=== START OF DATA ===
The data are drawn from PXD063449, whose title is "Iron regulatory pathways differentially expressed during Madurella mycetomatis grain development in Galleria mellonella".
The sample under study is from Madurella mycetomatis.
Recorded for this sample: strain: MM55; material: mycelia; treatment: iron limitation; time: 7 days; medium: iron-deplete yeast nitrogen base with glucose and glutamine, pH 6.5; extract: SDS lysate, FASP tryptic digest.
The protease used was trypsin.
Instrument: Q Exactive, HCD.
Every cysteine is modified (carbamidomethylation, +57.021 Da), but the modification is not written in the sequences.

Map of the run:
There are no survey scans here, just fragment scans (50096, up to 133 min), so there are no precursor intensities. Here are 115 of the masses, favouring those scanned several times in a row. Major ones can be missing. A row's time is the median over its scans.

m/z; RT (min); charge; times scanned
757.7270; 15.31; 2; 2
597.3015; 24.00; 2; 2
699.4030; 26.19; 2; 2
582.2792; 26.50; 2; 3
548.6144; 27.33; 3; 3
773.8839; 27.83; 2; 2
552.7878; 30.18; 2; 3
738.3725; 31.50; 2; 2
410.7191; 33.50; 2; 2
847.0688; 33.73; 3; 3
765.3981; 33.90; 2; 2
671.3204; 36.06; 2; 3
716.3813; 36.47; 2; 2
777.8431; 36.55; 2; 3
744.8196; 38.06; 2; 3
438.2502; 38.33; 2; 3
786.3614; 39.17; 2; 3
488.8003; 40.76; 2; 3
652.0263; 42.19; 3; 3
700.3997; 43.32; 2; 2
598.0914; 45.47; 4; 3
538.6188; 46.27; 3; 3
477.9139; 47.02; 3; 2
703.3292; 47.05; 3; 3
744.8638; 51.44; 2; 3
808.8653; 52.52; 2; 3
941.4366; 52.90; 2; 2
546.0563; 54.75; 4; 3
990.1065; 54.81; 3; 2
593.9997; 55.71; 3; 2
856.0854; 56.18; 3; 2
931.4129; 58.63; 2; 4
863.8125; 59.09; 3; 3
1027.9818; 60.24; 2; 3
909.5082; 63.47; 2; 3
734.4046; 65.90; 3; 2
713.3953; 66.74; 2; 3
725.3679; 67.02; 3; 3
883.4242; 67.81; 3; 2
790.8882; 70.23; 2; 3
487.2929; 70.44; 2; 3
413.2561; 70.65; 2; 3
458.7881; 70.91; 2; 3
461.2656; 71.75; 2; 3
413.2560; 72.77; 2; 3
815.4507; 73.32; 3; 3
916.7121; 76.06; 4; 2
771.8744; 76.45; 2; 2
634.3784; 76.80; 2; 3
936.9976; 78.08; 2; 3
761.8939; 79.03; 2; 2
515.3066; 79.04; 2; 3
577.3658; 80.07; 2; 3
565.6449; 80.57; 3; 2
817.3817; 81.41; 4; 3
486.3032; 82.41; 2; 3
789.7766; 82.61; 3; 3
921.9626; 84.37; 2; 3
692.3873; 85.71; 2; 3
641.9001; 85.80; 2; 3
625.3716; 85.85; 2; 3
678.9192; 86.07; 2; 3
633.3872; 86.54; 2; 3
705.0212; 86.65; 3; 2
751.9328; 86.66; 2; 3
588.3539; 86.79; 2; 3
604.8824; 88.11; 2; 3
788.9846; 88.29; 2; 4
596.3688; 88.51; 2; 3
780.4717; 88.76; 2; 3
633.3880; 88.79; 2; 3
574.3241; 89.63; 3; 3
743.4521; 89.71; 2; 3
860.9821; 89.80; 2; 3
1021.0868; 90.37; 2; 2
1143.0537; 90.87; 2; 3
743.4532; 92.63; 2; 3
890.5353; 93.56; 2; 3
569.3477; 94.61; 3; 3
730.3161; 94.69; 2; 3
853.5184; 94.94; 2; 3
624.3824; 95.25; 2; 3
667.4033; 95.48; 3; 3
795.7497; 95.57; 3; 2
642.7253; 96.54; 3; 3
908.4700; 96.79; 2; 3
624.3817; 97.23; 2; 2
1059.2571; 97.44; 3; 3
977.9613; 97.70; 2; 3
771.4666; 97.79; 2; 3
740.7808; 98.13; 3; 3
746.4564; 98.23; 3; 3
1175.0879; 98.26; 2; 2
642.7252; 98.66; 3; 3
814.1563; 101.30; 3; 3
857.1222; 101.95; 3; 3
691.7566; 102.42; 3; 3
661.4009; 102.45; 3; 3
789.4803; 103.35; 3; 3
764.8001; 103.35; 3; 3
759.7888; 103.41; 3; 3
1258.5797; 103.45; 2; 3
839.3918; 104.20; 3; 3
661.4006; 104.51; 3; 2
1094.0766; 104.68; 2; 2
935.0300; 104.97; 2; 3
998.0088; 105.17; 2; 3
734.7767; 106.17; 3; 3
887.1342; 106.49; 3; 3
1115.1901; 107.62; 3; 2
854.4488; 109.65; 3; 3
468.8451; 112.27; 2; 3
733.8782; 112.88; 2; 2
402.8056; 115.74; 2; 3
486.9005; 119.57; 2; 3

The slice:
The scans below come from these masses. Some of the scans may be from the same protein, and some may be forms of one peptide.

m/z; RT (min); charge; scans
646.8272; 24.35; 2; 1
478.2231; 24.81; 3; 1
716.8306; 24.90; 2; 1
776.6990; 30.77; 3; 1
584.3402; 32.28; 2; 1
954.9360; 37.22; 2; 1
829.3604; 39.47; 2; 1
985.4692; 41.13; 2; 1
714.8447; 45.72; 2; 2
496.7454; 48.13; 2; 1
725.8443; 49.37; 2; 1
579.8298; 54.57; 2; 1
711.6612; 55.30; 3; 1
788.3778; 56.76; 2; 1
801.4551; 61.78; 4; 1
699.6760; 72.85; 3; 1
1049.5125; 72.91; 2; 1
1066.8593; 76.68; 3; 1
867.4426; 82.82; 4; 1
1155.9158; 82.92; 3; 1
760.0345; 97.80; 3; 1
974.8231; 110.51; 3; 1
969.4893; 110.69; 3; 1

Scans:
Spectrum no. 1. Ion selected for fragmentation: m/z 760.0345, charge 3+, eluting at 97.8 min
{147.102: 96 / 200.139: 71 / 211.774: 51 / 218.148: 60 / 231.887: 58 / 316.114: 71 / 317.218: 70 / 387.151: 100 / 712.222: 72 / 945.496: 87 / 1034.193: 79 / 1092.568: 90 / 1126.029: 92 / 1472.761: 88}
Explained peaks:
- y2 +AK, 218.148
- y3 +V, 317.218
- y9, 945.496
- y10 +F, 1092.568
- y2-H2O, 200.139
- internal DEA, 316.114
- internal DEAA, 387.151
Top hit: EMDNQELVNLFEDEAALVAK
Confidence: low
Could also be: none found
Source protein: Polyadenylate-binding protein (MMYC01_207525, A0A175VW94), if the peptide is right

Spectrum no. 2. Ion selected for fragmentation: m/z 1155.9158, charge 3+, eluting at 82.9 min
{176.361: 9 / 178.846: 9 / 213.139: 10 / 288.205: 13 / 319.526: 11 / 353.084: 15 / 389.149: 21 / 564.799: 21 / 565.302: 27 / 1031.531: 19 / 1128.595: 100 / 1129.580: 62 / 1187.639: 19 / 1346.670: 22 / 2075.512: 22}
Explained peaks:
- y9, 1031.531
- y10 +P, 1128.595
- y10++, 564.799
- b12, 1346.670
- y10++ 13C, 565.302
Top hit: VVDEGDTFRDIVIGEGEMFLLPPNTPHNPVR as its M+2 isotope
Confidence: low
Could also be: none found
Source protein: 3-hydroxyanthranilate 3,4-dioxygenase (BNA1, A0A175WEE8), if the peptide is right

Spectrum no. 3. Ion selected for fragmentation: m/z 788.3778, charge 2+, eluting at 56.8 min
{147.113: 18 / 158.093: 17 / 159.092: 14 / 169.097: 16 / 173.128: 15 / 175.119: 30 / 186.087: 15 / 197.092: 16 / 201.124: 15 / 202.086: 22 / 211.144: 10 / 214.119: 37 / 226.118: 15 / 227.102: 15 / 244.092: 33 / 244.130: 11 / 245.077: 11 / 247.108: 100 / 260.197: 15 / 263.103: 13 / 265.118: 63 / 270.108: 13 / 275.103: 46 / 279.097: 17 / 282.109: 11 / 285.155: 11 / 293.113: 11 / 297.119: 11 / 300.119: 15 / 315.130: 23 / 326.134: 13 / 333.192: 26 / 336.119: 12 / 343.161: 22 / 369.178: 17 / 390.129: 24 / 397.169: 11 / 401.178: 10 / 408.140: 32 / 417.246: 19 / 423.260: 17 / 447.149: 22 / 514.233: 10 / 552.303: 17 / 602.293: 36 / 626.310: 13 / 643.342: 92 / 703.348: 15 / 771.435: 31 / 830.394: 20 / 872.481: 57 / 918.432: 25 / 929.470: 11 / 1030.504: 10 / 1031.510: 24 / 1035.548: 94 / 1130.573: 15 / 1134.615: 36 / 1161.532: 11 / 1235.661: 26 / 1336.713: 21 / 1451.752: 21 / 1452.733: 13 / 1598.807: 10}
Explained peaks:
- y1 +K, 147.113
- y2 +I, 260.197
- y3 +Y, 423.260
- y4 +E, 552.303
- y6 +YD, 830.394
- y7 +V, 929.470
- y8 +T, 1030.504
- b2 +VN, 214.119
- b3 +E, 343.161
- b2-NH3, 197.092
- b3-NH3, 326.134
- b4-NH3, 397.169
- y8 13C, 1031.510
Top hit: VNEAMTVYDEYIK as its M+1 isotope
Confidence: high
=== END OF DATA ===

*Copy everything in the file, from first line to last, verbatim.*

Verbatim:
The data are drawn from PXD063449, whose title is "Iron regulatory pathways differentially expressed during Madurella mycetomatis grain development in Galleria mellonella".
The sample under study is from Madurella mycetomatis.
Recorded for this sample: strain: MM55; material: mycelia; treatment: iron limitation; time: 7 days; medium: iron-deplete yeast nitrogen base with glucose and glutamine, pH 6.5; extract: SDS lysate, FASP tryptic digest.
The protease used was trypsin.
Instrument: Q Exactive, HCD.
Every cysteine is modified (carbamidomethylation, +57.021 Da), but the modification is not written in the sequences.

Map of the run:
There are no survey scans here, just fragment scans (50096, up to 133 min), so there are no precursor intensities. Here are 115 of the masses, favouring those scanned several times in a row. Major ones can be missing. A row's time is the median over its scans.

m/z; RT (min); charge; times scanned
757.7270; 15.31; 2; 2
597.3015; 24.00; 2; 2
699.4030; 26.19; 2; 2
582.2792; 26.50; 2; 3
548.6144; 27.33; 3; 3
773.8839; 27.83; 2; 2
552.7878; 30.18; 2; 3
738.3725; 31.50; 2; 2
410.7191; 33.50; 2; 2
847.0688; 33.73; 3; 3
765.3981; 33.90; 2; 2
671.3204; 36.06; 2; 3
716.3813; 36.47; 2; 2
777.8431; 36.55; 2; 3
744.8196; 38.06; 2; 3
438.2502; 38.33; 2; 3
786.3614; 39.17; 2; 3
488.8003; 40.76; 2; 3
652.0263; 42.19; 3; 3
700.3997; 43.32; 2; 2
598.0914; 45.47; 4; 3
538.6188; 46.27; 3; 3
477.9139; 47.02; 3; 2
703.3292; 47.05; 3; 3
744.8638; 51.44; 2; 3
808.8653; 52.52; 2; 3
941.4366; 52.90; 2; 2
546.0563; 54.75; 4; 3
990.1065; 54.81; 3; 2
593.9997; 55.71; 3; 2
856.0854; 56.18; 3; 2
931.4129; 58.63; 2; 4
863.8125; 59.09; 3; 3
1027.9818; 60.24; 2; 3
909.5082; 63.47; 2; 3
734.4046; 65.90; 3; 2
713.3953; 66.74; 2; 3
725.3679; 67.02; 3; 3
883.4242; 67.81; 3; 2
790.8882; 70.23; 2; 3
487.2929; 70.44; 2; 3
413.2561; 70.65; 2; 3
458.7881; 70.91; 2; 3
461.2656; 71.75; 2; 3
413.2560; 72.77; 2; 3
815.4507; 73.32; 3; 3
916.7121; 76.06; 4; 2
771.8744; 76.45; 2; 2
634.3784; 76.80; 2; 3
936.9976; 78.08; 2; 3
761.8939; 79.03; 2; 2
515.3066; 79.04; 2; 3
577.3658; 80.07; 2; 3
565.6449; 80.57; 3; 2
817.3817; 81.41; 4; 3
486.3032; 82.41; 2; 3
789.7766; 82.61; 3; 3
921.9626; 84.37; 2; 3
692.3873; 85.71; 2; 3
641.9001; 85.80; 2; 3
625.3716; 85.85; 2; 3
678.9192; 86.07; 2; 3
633.3872; 86.54; 2; 3
705.0212; 86.65; 3; 2
751.9328; 86.66; 2; 3
588.3539; 86.79; 2; 3
604.8824; 88.11; 2; 3
788.9846; 88.29; 2; 4
596.3688; 88.51; 2; 3
780.4717; 88.76; 2; 3
633.3880; 88.79; 2; 3
574.3241; 89.63; 3; 3
743.4521; 89.71; 2; 3
860.9821; 89.80; 2; 3
1021.0868; 90.37; 2; 2
1143.0537; 90.87; 2; 3
743.4532; 92.63; 2; 3
890.5353; 93.56; 2; 3
569.3477; 94.61; 3; 3
730.3161; 94.69; 2; 3
853.5184; 94.94; 2; 3
624.3824; 95.25; 2; 3
667.4033; 95.48; 3; 3
795.7497; 95.57; 3; 2
642.7253; 96.54; 3; 3
908.4700; 96.79; 2; 3
624.3817; 97.23; 2; 2
1059.2571; 97.44; 3; 3
977.9613; 97.70; 2; 3
771.4666; 97.79; 2; 3
740.7808; 98.13; 3; 3
746.4564; 98.23; 3; 3
1175.0879; 98.26; 2; 2
642.7252; 98.66; 3; 3
814.1563; 101.30; 3; 3
857.1222; 101.95; 3; 3
691.7566; 102.42; 3; 3
661.4009; 102.45; 3; 3
789.4803; 103.35; 3; 3
764.8001; 103.35; 3; 3
759.7888; 103.41; 3; 3
1258.5797; 103.45; 2; 3
839.3918; 104.20; 3; 3
661.4006; 104.51; 3; 2
1094.0766; 104.68; 2; 2
935.0300; 104.97; 2; 3
998.0088; 105.17; 2; 3
734.7767; 106.17; 3; 3
887.1342; 106.49; 3; 3
1115.1901; 107.62; 3; 2
854.4488; 109.65; 3; 3
468.8451; 112.27; 2; 3
733.8782; 112.88; 2; 2
402.8056; 115.74; 2; 3
486.9005; 119.57; 2; 3

The slice:
The scans below come from these masses. Some of the scans may be from the same protein, and some may be forms of one peptide.

m/z; RT (min); charge; scans
646.8272; 24.35; 2; 1
478.2231; 24.81; 3; 1
716.8306; 24.90; 2; 1
776.6990; 30.77; 3; 1
584.3402; 32.28; 2; 1
954.9360; 37.22; 2; 1
829.3604; 39.47; 2; 1
985.4692; 41.13; 2; 1
714.8447; 45.72; 2; 2
496.7454; 48.13; 2; 1
725.8443; 49.37; 2; 1
579.8298; 54.57; 2; 1
711.6612; 55.30; 3; 1
788.3778; 56.76; 2; 1
801.4551; 61.78; 4; 1
699.6760; 72.85; 3; 1
1049.5125; 72.91; 2; 1
1066.8593; 76.68; 3; 1
867.4426; 82.82; 4; 1
1155.9158; 82.92; 3; 1
760.0345; 97.80; 3; 1
974.8231; 110.51; 3; 1
969.4893; 110.69; 3; 1

Scans:
Spectrum no. 1. Ion selected for fragmentation: m/z 760.0345, charge 3+, eluting at 97.8 min
{147.102: 96 / 200.139: 71 / 211.774: 51 / 218.148: 60 / 231.887: 58 / 316.114: 71 / 317.218: 70 / 387.151: 100 / 712.222: 72 / 945.496: 87 / 1034.193: 79 / 1092.568: 90 / 1126.029: 92 / 1472.761: 88}
Explained peaks:
- y2 +AK, 218.148
- y3 +V, 317.218
- y9, 945.496
- y10 +F, 1092.568
- y2-H2O, 200.139
- internal DEA, 316.114
- internal DEAA, 387.151
Top hit: EMDNQELVNLFEDEAALVAK
Confidence: low
Could also be: none found
Source protein: Polyadenylate-binding protein (MMYC01_207525, A0A175VW94), if the peptide is right

Spectrum no. 2. Ion selected for fragmentation: m/z 1155.9158, charge 3+, eluting at 82.9 min
{176.361: 9 / 178.846: 9 / 213.139: 10 / 288.205: 13 / 319.526: 11 / 353.084: 15 / 389.149: 21 / 564.799: 21 / 565.302: 27 / 1031.531: 19 / 1128.595: 100 / 1129.580: 62 / 1187.639: 19 / 1346.670: 22 / 2075.512: 22}
Explained peaks:
- y9, 1031.531
- y10 +P, 1128.595
- y10++, 564.799
- b12, 1346.670
- y10++ 13C, 565.302
Top hit: VVDEGDTFRDIVIGEGEMFLLPPNTPHNPVR as its M+2 isotope
Confidence: low
Could also be: none found
Source protein: 3-hydroxyanthranilate 3,4-dioxygenase (BNA1, A0A175WEE8), if the peptide is right

Spectrum no. 3. Ion selected for fragmentation: m/z 788.3778, charge 2+, eluting at 56.8 min
{147.113: 18 / 158.093: 17 / 159.092: 14 / 169.097: 16 / 173.128: 15 / 175.119: 30 / 186.087: 15 / 197.092: 16 / 201.124: 15 / 202.086: 22 / 211.144: 10 / 214.119: 37 / 226.118: 15 / 227.102: 15 / 244.092: 33 / 244.130: 11 / 245.077: 11 / 247.108: 100 / 260.197: 15 / 263.103: 13 / 265.118: 63 / 270.108: 13 / 275.103: 46 / 279.097: 17 / 282.109: 11 / 285.155: 11 / 293.113: 11 / 297.119: 11 / 300.119: 15 / 315.130: 23 / 326.134: 13 / 333.192: 26 / 336.119: 12 / 343.161: 22 / 369.178: 17 / 390.129: 24 / 397.169: 11 / 401.178: 10 / 408.140: 32 / 417.246: 19 / 423.260: 17 / 447.149: 22 / 514.233: 10 / 552.303: 17 / 602.293: 36 / 626.310: 13 / 643.342: 92 / 703.348: 15 / 771.435: 31 / 830.394: 20 / 872.481: 57 / 918.432: 25 / 929.470: 11 / 1030.504: 10 / 1031.510: 24 / 1035.548: 94 / 1130.573: 15 / 1134.615: 36 / 1161.532: 11 / 1235.661: 26 / 1336.713: 21 / 1451.752: 21 / 1452.733: 13 / 1598.807: 10}
Explained peaks:
- y1 +K, 147.113
- y2 +I, 260.197
- y3 +Y, 423.260
- y4 +E, 552.303
- y6 +YD, 830.394
- y7 +V, 929.470
- y8 +T, 1030.504
- b2 +VN, 214.119
- b3 +E, 343.161
- b2-NH3, 197.092
- b3-NH3, 326.134
- b4-NH3, 397.169
- y8 13C, 1031.510
Top hit: VNEAMTVYDEYIK as its M+1 isotope
Confidence: high